Parshat Bereishit


Creation of the World, and Adventures of the First Humans

Dateline: December 1968

From his window he could watch the blue orb of planet earth getting smaller and smaller. Looming in front of him in all its detail was a giant moon. Astronaut Frank Borman of Apollo 8 was filled with emotion, as he drew closer and closer to the fulfillment of one of man’s greatest dreams of landing on the moon. As the lunar module orbited, the crew could perceive the moon in its pristine state, untouched by human hands, exactly as it left the hands of its Creator. (One could imagine Adam opening his eyes for the first time and viewing a pristine Earth with the same awe.)

Borman wanted to convey this feeling to everyone glued to their TVs and radios, just so they could in some sense share the experience of this milestone in history. What text could express this feeling? What human poet or author could capture in words that awesome feeling of the smallness of man and the vastness of the universe? Only God’s Torah!

To the ears of billions of earthlings, Borman declared, “In the beginning God created the Heaven and the Earth!” The first chapter of Genesis was read on that historical day to all mankind. (In contrast to the Cosmonauts who orbited the Earth in Sputnik and proclaimed, “We went to Heaven and didn’t find God!”) This is the beginning of the story of man and his world.


Question: What sort of a book is the Torah? Is it a history book? A storybook? A law book? All of the above? Is it a history book that contains laws, or a law book that contains history?

Answer: From a secular perspective, the Torah is basically a history book, which contains some inspiring Bible stories. The secular world appreciates that the Torah is a very “truthful” book, meaning that one can learn many good things from it. Just don’t take it too seriously – as in absolute truth!

From a religious perspective, the Torah is a law book from God with instructions for living. The history (often not in chronological order and containing many gaps) provides background information of the laws. Judaism has an oral tradition that fills in many gaps in the story. We therefore must ask what every story and every detail of every story is coming to teach us! (Rabbi David Gottlieb)

Judaism believes that the Bible is a Divine book. Just as a human author generally writes about topics that interest him, we can similarly assume that the Divine Author of the Torah writes about things that interest Him. Here’s a bird’s eye view of the opening chapters of the Torah:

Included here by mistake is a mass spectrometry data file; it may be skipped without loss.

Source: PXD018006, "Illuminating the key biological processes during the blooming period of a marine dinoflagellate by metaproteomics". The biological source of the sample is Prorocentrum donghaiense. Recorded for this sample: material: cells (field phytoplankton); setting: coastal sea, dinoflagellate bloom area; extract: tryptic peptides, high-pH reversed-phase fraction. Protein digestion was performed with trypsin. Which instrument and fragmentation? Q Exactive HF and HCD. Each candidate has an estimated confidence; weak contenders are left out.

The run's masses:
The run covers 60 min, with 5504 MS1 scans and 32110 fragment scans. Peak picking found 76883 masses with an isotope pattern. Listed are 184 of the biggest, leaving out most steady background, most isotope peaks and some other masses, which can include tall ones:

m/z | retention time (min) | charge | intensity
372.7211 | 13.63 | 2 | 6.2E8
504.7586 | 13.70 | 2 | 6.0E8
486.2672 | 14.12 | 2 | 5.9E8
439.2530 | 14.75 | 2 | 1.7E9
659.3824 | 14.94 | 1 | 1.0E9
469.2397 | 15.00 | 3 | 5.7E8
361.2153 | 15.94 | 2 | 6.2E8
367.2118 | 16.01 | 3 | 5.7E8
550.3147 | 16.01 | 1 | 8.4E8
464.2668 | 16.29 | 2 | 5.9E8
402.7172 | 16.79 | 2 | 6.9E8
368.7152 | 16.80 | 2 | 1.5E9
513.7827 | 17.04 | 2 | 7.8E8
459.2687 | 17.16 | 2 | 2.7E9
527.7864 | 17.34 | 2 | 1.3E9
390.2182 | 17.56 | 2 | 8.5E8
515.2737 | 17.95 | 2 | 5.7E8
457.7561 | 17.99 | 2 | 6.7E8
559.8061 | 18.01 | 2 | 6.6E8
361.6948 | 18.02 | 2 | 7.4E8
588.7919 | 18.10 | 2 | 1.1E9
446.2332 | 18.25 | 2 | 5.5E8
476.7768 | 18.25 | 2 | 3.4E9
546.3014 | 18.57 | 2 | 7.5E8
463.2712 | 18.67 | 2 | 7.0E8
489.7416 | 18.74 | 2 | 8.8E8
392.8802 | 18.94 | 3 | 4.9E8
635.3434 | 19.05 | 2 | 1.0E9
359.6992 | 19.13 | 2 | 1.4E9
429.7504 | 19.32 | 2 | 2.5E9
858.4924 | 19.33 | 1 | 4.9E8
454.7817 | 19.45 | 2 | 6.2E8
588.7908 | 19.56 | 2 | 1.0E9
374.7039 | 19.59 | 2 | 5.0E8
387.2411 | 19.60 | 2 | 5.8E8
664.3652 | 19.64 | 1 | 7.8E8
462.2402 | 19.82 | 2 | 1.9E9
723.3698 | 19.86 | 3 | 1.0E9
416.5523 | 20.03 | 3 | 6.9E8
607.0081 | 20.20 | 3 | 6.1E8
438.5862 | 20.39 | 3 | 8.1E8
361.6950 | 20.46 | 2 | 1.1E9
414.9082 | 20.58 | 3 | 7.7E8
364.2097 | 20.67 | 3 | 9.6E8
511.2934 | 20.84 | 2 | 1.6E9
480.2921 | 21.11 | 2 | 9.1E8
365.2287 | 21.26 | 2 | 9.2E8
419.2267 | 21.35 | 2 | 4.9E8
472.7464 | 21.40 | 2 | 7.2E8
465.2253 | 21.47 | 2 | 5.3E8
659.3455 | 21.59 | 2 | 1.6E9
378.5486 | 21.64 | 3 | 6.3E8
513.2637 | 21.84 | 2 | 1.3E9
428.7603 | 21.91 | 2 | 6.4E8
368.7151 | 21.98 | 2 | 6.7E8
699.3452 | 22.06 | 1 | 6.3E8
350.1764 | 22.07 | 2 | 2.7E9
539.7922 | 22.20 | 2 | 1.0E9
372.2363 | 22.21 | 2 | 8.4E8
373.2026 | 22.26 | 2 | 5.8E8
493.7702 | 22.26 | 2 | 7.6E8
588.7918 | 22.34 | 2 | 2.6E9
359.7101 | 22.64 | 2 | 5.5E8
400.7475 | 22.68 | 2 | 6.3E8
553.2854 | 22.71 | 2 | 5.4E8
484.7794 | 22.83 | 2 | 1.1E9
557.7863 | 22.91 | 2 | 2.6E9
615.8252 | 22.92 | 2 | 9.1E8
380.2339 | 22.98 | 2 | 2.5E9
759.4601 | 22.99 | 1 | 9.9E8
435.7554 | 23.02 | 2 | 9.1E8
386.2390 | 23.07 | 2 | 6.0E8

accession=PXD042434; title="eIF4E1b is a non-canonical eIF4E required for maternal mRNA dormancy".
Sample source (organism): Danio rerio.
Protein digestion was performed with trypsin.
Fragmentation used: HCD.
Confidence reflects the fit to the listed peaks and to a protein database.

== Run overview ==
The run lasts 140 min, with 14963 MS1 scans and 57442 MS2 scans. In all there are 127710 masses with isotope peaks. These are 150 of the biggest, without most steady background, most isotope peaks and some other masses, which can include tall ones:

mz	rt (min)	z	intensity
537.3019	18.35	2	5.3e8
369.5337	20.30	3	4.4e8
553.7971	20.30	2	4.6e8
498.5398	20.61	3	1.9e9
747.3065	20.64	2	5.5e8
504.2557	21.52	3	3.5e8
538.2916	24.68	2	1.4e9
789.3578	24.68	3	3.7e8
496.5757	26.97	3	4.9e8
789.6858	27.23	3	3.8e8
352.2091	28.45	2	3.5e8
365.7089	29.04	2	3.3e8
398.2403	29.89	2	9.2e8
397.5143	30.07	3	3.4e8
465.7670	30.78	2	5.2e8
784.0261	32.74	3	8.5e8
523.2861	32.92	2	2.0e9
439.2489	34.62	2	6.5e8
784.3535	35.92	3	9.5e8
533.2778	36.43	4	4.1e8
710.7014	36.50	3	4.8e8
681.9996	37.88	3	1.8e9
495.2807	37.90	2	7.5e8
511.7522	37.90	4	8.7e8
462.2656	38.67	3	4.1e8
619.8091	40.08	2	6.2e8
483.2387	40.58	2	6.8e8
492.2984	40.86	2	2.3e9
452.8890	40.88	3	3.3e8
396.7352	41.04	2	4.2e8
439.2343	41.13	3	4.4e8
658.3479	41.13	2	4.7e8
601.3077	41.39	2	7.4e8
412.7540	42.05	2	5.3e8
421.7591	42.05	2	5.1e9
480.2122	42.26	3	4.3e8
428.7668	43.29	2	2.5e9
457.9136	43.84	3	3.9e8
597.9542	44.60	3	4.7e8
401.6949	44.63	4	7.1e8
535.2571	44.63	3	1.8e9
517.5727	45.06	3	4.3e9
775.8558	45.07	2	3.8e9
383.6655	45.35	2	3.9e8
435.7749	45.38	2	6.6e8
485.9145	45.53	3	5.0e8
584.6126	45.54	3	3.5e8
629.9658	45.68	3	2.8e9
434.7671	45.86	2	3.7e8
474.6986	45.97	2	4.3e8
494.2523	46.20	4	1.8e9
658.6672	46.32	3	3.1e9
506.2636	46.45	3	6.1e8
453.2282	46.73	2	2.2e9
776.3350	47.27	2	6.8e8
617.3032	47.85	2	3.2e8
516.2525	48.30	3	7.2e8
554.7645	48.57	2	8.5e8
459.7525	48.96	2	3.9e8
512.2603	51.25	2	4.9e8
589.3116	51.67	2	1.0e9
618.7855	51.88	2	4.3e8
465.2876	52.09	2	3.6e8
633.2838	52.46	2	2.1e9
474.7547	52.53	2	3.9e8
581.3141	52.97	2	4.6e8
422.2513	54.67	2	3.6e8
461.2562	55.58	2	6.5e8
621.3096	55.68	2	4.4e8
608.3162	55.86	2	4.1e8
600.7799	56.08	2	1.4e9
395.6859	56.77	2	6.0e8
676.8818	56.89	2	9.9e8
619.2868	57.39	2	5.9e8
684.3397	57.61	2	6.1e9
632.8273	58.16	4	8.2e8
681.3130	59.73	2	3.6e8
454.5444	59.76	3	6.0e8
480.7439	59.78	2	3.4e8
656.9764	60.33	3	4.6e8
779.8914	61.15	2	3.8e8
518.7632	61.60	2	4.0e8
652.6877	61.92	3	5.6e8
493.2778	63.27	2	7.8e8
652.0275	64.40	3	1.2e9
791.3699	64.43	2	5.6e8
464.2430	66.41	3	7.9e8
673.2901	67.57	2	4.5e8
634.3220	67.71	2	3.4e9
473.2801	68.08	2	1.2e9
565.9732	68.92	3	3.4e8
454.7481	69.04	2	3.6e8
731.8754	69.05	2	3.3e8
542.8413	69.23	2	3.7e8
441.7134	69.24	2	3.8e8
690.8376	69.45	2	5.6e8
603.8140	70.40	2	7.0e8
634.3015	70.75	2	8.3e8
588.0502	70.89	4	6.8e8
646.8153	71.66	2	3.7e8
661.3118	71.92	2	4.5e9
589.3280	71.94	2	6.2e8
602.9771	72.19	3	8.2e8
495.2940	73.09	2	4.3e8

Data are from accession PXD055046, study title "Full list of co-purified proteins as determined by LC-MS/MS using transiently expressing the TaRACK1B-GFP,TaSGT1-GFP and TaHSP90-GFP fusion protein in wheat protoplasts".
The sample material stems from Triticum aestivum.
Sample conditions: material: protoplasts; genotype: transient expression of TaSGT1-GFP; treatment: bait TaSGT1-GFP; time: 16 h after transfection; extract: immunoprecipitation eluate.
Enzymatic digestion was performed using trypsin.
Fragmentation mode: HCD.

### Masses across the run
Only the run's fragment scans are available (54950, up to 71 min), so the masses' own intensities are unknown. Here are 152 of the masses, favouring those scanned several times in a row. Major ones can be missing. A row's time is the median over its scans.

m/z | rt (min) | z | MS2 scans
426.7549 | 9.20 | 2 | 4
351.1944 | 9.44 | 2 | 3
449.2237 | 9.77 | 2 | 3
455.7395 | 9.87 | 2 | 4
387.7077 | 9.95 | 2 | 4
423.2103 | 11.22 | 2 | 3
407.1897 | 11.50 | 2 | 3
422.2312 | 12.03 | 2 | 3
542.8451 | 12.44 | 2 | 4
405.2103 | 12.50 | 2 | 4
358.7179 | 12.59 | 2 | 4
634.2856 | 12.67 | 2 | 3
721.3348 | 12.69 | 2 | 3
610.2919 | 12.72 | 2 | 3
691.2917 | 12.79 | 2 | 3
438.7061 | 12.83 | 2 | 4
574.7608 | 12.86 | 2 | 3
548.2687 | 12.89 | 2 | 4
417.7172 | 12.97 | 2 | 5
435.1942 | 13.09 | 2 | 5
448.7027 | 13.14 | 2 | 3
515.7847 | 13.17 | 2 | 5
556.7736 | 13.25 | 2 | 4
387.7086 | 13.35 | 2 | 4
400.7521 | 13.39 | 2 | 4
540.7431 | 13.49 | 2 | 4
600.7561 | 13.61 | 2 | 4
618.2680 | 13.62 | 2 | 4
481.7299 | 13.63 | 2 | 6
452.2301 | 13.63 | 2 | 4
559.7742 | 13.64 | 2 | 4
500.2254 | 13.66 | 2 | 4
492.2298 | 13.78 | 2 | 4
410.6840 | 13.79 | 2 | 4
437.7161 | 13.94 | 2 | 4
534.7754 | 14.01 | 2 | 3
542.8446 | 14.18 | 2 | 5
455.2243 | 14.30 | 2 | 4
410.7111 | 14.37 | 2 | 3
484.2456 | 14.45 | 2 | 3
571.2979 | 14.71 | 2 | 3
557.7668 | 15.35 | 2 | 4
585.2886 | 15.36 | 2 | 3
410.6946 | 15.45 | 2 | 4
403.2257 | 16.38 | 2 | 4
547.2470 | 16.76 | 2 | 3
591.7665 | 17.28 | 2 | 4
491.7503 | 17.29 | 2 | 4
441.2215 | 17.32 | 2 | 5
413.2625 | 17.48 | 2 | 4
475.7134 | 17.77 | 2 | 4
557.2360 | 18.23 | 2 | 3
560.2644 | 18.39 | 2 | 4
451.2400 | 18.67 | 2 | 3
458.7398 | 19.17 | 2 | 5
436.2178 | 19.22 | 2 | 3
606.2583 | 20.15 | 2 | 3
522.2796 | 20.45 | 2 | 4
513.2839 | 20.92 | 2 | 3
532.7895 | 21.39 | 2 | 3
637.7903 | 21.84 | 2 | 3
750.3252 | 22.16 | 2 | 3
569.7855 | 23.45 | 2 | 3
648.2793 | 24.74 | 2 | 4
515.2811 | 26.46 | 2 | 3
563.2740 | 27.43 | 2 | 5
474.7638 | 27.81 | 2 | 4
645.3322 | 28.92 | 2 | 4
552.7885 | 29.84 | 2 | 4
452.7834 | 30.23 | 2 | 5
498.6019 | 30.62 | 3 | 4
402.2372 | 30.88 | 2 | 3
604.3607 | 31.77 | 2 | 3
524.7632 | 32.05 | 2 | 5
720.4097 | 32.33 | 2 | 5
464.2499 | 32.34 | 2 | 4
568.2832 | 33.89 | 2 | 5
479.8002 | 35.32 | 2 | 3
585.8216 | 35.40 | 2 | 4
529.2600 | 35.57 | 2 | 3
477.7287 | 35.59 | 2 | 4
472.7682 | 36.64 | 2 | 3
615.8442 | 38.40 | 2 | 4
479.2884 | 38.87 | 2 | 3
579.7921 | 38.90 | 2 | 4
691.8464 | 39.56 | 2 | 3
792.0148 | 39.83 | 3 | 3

(1) “In the beginning God created Heaven and Earth” (Genesis 1:1). What a contrast between the vast endless heaven containing countless stars, and one tiny speck in the universe called Planet Earth! Yet the following verse begins, “And the Earth was…” and the rest of the book focuses on Earth. Conclusion: God is interested in Earth!

(2) The six days of creation are described in detail. The trees and grass, the animals, fish, birds, and insects. Then was created one human. What a contrast between the vast expanse of planet Earth, and one individual person! Yet from this point on, the Torah focuses exclusively on humans (and NOT on the trees or insects). Conclusion: God is interested in humanity!

(3) After expounding upon the first human, the Torah lists 10 generations with no events recorded. These generations evidently did not interest the author and are only included for the purpose of chronology. Finally we find the passage, “and Noah was a righteous man” (Genesis 6:9), followed by an entire section concerning Noah. Conclusion: God is interested in “righteous people”!

(4) This is followed again by a list of names for chronological purposes. Another 10 generations go by, until we come to Abraham our Father. Abraham is 75 years old at the time the Torah speaks of him (more details of his youth are found in the oral tradition). From this point on, the Torah records exclusively the story of Abraham’s life and then that of his descendants – right up until the emergence of the Jewish people. The rest of the Torah recounts God’s relationship with the Jewish people. Conclusion: God is interested in the Jewish people who undertake a unique mission, to be a “light unto the nations,” to teach the world about spirituality and our Creator. (Rabbi Avigdor Miller)


Rashi explains that the intention of the Torah was not necessarily to present events in chronological order. (For example, the creation of water, among other things, is not mentioned at all.) Rather the meaning is, “In the beginning of the creation of Heaven and Earth, God said let there be light.” When the Sages were ordered to translate the Bible into Greek for the Egyptian king Ptolemy (known as the Septuagint) they changed the opening verse to read “God created in the beginning,” shifting the emphasis to the actual creation. To the believer it is obvious that the world was created.

A Small Analogy: Let’s say the first man on the moon finds a box of Kellogg’s corn flakes with English letters. He immediately assumes that someone beat him there, rather than looking for theories how the box may have spontaneously randomly evolved. Next he finds a plastic model of a heart, with red dye and a battery causing it to continuously beat. That certainly didn’t “evolve”; he sees the obvious planning and design involved in its manufacture. Finally he comes across a real human heart with muscles and blood. Imagine him saying: “Oh, that’s no problem. It randomly evolved!”